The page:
ABC news reported Thursday that the U.S. Transportation Security Administration has apologized to a Missouri couple after its agents traumatized the family’s 3-year-old, wheelchair-bound daughter, Lucy Schulte during a screening and taking her stuffed animal Lamby, even though it already had been scanned.
The parents did not like that request, and wanted to record the pat down on their cell phone. The TSA agent that filming at checkpoint was illegal.
However, according to the TSA's website,
"TSA does not prohibit the public, passengers or press from photographing, videotaping or filming at security checkpoints, as long as the screening process is not interfered with or slowed down."
You can watch the video to the left of this article.
Although the TSA released an apology the next day, claiming "TSA regrets inaccurate guidance was provided to this family during screening and offers its apology. We are committed to maintaining the security of the traveling public and strive to treat all passengers with dignity and respect. While no pat-down was performed, we will address specific concerns with our workforce."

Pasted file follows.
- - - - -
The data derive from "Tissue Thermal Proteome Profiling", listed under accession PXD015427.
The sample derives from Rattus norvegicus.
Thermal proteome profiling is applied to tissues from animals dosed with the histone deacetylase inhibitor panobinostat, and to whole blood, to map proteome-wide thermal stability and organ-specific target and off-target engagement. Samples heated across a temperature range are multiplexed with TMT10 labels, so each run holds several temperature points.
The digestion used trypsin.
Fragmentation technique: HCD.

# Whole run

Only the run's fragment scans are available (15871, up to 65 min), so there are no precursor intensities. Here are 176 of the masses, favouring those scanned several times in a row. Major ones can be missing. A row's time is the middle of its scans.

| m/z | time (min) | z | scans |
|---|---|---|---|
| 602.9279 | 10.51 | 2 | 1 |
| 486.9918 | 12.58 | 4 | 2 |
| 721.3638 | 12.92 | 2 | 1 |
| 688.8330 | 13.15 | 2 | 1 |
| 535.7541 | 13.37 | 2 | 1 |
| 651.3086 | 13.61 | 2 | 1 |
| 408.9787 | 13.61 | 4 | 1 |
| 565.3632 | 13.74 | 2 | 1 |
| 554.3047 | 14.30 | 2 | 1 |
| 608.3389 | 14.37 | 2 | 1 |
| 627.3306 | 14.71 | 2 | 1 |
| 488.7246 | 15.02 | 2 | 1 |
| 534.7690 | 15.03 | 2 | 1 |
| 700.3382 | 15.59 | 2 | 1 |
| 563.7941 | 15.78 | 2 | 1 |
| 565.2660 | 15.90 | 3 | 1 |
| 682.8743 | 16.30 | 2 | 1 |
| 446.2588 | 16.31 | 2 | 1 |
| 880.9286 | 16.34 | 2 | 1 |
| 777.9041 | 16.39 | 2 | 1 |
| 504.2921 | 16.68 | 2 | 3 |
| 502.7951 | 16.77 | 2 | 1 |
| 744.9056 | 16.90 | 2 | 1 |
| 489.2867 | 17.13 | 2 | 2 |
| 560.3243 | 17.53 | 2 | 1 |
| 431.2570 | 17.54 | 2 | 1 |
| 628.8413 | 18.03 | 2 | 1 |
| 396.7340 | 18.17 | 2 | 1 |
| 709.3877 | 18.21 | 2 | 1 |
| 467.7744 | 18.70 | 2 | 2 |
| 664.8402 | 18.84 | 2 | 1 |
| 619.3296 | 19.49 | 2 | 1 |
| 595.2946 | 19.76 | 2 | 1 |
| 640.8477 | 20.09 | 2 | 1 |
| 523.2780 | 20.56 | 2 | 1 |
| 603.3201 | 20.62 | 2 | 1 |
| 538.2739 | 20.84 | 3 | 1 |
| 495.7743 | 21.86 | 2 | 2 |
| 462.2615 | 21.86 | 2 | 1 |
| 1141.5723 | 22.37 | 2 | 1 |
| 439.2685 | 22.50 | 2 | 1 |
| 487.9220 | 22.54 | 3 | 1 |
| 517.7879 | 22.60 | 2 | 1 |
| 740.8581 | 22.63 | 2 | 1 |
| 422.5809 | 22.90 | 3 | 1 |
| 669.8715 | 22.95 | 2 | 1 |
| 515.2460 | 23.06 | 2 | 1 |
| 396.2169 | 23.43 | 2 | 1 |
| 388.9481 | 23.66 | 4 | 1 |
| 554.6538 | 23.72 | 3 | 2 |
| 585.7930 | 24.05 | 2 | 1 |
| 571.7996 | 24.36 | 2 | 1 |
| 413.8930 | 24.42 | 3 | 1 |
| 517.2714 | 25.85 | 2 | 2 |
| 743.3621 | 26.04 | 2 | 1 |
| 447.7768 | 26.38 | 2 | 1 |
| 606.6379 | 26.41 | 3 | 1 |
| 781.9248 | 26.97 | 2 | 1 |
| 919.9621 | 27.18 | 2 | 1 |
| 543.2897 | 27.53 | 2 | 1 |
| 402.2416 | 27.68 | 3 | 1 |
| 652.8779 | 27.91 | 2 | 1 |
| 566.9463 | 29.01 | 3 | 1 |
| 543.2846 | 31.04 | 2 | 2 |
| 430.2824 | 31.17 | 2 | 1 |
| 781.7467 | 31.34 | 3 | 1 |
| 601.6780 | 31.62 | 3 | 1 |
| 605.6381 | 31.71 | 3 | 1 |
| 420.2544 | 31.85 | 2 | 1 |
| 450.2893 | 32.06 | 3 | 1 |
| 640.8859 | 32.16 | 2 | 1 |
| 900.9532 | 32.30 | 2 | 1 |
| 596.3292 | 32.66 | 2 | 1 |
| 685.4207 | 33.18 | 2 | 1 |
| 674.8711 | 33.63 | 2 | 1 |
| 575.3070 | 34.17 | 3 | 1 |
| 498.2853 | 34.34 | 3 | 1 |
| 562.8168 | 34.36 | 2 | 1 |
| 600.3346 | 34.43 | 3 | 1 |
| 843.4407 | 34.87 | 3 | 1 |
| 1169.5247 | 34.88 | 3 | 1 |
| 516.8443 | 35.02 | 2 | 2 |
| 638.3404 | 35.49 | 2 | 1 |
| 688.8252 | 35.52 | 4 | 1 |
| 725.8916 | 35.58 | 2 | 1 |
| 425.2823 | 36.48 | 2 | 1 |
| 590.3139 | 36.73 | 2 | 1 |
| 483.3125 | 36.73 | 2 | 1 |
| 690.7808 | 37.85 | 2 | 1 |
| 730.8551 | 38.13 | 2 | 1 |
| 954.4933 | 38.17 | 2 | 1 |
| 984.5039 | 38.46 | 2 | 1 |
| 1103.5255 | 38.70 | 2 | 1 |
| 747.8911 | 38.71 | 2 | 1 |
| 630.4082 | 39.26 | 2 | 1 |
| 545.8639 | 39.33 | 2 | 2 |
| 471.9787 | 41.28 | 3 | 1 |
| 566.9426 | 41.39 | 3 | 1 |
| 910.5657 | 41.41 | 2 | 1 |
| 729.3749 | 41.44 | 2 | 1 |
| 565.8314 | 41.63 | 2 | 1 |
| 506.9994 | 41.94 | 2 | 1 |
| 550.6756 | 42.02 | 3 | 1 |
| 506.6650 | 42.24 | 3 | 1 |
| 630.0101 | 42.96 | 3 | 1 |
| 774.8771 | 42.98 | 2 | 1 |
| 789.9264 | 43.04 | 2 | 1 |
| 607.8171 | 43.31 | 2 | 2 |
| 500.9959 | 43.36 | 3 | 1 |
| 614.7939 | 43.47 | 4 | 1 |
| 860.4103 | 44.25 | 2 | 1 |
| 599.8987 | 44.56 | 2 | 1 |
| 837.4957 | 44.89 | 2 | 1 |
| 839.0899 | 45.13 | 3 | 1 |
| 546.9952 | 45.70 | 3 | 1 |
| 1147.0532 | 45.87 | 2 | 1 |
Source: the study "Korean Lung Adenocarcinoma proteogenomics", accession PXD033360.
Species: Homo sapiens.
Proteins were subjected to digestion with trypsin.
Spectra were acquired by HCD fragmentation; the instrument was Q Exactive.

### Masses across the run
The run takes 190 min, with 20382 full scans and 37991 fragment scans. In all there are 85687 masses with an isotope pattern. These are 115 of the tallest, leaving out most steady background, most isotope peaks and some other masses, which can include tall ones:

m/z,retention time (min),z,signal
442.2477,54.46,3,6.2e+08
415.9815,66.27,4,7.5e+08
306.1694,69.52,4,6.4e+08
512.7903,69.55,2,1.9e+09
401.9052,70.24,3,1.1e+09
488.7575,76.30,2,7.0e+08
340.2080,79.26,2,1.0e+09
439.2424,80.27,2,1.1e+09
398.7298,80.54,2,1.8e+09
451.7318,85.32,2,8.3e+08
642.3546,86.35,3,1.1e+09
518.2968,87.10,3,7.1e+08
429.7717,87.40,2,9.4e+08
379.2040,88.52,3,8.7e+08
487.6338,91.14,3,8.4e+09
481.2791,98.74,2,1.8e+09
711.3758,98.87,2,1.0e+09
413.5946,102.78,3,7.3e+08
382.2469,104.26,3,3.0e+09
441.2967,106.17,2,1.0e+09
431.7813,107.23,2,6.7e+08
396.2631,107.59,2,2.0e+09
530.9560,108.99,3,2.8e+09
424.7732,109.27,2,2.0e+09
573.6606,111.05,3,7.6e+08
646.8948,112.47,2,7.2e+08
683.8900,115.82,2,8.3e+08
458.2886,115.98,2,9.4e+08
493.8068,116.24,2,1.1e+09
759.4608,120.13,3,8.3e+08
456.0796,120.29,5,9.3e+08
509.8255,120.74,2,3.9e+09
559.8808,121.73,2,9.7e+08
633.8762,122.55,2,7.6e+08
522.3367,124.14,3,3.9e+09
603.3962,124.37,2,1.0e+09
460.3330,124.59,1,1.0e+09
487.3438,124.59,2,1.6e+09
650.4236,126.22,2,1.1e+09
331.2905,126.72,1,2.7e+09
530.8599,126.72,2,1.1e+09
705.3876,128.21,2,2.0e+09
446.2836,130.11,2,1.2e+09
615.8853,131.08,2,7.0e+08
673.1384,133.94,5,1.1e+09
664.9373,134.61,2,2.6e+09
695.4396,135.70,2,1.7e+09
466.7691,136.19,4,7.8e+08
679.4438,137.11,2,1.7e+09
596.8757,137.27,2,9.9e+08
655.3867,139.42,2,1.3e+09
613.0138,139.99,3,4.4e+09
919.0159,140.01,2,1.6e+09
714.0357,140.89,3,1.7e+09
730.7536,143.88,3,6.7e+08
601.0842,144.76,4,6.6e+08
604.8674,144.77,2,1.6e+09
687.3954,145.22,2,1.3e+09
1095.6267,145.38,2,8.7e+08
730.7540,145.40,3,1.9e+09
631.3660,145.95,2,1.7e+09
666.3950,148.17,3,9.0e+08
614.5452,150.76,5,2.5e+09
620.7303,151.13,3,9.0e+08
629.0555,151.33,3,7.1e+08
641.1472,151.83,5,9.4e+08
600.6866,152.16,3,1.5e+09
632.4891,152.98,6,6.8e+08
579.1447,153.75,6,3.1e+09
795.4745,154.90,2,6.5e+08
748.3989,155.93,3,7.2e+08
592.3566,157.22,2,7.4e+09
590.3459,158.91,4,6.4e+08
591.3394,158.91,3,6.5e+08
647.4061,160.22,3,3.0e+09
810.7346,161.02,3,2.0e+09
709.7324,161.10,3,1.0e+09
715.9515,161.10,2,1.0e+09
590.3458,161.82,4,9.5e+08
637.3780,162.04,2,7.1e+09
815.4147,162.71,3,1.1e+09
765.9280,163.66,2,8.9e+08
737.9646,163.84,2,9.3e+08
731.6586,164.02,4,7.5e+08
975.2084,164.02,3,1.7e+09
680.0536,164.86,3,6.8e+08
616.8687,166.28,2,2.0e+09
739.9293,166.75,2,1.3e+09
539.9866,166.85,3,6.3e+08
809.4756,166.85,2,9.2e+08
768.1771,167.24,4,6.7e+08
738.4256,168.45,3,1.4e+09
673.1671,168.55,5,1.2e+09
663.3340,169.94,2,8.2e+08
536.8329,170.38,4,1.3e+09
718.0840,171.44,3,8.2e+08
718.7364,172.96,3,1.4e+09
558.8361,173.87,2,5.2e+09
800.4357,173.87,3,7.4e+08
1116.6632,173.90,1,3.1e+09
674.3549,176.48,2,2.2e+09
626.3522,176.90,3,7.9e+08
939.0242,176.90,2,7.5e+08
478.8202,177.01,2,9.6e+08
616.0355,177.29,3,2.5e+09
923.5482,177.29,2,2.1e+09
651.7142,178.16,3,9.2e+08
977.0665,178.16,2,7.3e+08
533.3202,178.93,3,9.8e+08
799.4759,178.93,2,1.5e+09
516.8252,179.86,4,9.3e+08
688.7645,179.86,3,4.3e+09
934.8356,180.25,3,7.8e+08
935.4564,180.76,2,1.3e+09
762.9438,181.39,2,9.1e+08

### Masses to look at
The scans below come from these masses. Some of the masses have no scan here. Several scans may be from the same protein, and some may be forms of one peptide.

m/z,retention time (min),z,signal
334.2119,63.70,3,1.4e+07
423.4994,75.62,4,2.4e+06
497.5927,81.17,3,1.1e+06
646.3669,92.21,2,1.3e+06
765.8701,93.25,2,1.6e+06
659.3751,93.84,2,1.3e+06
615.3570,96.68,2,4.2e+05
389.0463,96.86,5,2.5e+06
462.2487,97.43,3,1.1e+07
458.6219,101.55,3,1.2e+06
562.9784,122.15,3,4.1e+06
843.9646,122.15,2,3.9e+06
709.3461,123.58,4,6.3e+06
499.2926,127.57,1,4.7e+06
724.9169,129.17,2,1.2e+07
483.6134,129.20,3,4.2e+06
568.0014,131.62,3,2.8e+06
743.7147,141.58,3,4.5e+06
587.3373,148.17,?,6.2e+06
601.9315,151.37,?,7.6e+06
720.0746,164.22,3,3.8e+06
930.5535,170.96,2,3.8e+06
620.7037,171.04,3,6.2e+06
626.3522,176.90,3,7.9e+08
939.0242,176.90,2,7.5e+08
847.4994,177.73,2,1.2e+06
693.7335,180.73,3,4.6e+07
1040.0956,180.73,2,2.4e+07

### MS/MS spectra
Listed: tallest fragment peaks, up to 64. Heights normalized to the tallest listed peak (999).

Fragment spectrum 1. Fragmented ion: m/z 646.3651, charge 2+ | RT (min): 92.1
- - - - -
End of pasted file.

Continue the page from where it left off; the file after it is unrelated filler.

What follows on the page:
Even though the TSA claims this case was "inaccurate guidance", this is not the first or even second time a disabled passenger, especially a child, has been detained by the TSA.
There was the time the agency detained an 18-month-old because her name appeared on the no-fly list.
Last year, another three year old in a wheel chair was detained and traumatized on his way to Disney World. The TSA never released a statement for that particular case.
There was the Michigan cancer survivor whose bladder bag burst during an inspection. And our own senior airline correspondent Barbara Peterson worked undercover for the TSA and recalls several times she was chastised for being "too easy" on fliers in wheelchairs.